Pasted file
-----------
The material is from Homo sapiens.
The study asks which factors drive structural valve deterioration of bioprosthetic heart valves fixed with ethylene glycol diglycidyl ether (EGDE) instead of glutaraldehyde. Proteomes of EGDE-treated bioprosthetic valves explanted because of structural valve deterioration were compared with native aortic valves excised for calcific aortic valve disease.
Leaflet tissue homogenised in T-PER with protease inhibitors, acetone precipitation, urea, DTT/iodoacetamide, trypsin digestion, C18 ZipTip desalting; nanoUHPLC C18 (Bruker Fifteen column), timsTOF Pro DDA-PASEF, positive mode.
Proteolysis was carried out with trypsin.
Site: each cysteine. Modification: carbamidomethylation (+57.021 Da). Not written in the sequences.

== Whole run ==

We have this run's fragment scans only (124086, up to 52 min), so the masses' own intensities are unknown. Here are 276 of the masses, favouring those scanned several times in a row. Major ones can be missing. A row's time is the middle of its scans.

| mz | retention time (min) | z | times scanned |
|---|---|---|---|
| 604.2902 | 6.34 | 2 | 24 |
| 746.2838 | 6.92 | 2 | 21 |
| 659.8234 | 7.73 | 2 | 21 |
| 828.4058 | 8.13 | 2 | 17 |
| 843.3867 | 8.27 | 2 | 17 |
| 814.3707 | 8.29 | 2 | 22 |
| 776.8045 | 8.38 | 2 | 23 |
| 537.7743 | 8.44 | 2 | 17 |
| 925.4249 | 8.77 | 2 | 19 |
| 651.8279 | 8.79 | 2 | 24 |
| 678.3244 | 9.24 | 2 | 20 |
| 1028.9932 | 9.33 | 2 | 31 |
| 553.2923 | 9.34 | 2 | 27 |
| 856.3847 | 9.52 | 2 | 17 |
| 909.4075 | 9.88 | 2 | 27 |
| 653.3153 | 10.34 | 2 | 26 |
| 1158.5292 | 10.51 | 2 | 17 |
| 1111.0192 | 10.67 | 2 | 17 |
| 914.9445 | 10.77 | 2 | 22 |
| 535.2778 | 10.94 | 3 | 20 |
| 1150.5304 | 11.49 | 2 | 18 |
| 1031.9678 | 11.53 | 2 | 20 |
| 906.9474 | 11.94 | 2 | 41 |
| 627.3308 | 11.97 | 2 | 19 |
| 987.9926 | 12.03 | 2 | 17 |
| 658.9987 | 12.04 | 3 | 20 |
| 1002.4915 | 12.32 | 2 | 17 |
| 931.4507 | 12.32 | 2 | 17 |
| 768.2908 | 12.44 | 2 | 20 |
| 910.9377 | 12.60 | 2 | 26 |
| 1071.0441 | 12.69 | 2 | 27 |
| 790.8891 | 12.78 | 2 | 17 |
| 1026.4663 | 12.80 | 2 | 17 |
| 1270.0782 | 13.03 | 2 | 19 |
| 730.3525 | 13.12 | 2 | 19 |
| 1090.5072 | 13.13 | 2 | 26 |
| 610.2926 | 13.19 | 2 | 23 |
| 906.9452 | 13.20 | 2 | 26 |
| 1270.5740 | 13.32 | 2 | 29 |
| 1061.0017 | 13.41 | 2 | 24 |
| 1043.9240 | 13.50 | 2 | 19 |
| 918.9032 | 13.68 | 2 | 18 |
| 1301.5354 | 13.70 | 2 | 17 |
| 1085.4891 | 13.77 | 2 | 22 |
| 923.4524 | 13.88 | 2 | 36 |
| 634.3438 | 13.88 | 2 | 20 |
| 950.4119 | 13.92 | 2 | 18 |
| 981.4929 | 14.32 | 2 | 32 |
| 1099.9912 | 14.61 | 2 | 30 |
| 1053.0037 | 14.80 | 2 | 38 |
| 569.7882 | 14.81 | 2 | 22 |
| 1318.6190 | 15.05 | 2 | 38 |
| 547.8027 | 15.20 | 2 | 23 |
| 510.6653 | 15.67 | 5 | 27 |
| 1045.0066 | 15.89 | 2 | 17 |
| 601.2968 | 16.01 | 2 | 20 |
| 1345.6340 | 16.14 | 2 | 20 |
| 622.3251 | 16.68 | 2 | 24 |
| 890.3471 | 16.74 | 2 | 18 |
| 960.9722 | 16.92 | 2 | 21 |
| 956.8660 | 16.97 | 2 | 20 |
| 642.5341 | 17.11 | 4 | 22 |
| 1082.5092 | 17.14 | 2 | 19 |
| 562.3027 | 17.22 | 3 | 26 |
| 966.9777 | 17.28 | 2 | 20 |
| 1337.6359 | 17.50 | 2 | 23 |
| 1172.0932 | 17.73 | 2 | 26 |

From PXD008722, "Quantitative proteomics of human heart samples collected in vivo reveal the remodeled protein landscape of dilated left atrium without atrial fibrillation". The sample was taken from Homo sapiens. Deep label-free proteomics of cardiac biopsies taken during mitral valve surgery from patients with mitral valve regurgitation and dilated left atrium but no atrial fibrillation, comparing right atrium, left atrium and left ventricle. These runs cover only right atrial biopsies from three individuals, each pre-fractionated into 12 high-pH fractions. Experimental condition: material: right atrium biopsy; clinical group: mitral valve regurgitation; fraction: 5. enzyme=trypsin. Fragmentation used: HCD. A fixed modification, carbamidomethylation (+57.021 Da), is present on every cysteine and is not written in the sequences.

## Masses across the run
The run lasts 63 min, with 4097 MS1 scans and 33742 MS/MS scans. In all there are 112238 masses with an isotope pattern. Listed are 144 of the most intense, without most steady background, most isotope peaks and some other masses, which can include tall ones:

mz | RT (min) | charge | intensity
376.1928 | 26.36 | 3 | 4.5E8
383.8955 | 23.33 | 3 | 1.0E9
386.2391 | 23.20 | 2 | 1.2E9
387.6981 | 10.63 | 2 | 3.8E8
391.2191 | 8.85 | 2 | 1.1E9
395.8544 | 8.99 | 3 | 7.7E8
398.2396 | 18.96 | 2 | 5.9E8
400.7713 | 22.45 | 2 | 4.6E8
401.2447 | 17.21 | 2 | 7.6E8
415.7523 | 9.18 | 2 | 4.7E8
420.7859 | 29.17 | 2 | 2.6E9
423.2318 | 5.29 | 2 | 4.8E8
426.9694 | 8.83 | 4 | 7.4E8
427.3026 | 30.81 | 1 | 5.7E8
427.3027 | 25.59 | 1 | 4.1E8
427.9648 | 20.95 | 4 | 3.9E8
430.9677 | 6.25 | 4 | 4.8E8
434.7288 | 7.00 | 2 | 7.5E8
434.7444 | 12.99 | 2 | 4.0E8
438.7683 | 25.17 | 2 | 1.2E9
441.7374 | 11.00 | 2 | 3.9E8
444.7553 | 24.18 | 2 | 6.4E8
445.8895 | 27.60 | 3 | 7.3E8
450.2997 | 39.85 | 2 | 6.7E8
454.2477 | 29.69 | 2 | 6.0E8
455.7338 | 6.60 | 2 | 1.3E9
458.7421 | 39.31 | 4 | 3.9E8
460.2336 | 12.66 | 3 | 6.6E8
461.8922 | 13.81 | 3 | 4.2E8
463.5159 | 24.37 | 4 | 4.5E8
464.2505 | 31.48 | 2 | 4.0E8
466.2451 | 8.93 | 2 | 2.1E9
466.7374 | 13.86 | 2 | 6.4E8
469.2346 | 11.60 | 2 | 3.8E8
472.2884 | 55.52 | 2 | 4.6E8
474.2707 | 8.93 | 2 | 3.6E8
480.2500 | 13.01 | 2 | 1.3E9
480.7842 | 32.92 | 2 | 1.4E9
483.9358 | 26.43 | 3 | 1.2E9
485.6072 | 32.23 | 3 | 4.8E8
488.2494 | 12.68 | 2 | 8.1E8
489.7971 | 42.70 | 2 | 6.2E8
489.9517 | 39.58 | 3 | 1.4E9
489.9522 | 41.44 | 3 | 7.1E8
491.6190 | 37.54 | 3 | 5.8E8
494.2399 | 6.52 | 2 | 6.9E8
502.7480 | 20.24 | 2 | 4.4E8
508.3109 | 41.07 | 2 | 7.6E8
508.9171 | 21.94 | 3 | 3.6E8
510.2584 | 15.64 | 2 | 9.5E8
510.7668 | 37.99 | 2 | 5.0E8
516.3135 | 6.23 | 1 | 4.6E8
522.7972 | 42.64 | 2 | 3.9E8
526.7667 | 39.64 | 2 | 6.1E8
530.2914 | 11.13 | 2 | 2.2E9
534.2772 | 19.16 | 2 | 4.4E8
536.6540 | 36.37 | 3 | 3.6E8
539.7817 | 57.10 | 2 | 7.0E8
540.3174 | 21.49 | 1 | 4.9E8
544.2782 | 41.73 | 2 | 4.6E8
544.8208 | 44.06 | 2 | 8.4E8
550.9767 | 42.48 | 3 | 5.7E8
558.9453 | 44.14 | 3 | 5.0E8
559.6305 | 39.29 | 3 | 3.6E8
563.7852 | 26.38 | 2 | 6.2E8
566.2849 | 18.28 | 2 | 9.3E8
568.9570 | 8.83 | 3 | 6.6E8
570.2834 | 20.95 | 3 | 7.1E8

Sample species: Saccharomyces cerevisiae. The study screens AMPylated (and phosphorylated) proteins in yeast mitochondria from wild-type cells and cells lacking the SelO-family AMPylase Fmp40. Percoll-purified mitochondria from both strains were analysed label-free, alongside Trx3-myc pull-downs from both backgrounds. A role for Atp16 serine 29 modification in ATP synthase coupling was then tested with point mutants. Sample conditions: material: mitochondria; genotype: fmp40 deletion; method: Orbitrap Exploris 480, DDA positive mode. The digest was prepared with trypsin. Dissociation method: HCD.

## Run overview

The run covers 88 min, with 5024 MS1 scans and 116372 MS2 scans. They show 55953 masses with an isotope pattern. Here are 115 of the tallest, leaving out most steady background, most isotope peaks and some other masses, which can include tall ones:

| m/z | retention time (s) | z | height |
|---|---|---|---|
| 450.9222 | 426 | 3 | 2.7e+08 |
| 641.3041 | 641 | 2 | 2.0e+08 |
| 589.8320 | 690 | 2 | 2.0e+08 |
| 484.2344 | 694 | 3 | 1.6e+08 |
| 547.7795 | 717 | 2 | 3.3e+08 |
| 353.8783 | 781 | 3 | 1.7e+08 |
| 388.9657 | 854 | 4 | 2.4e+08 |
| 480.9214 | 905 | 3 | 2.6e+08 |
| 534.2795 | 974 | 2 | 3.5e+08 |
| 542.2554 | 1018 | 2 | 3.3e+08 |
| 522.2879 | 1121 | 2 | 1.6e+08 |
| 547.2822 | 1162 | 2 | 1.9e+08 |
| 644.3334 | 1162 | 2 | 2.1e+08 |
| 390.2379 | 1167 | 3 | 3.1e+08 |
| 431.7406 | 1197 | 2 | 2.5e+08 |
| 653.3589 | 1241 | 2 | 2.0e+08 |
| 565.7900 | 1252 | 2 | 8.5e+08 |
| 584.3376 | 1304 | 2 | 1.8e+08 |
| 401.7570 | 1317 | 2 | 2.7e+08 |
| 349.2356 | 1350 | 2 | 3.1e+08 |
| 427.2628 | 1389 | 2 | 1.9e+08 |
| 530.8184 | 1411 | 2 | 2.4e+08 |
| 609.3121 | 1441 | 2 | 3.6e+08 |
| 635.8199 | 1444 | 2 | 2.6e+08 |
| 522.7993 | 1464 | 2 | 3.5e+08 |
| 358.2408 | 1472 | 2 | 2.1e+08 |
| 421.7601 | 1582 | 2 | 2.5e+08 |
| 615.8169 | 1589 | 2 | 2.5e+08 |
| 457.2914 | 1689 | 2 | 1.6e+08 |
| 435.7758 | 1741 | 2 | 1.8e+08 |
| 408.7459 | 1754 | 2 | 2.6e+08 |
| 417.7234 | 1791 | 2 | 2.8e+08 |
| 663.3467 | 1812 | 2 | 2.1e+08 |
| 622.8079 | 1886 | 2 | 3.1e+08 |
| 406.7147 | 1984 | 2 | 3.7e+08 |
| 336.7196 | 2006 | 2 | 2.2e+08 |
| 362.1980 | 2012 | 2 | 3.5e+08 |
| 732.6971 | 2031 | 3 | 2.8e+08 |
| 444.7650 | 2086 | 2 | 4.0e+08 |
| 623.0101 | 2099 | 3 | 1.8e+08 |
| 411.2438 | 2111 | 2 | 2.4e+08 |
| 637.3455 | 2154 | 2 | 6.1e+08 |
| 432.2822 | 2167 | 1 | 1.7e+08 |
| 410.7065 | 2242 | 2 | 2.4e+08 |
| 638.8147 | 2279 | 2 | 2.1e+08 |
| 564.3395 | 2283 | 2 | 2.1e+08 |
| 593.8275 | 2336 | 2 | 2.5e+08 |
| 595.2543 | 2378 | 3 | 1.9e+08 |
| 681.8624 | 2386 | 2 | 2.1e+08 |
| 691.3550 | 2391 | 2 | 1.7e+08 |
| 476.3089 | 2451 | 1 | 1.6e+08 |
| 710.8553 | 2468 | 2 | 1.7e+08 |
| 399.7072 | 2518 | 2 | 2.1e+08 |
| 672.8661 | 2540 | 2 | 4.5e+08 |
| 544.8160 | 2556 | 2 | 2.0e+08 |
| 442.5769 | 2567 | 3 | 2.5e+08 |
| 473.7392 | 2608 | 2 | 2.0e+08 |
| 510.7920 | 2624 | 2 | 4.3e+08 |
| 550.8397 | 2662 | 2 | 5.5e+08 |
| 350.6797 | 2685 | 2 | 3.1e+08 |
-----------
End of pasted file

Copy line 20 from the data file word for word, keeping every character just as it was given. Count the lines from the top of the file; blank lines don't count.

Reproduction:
| 678.3244 | 9.24 | 2 | 20 |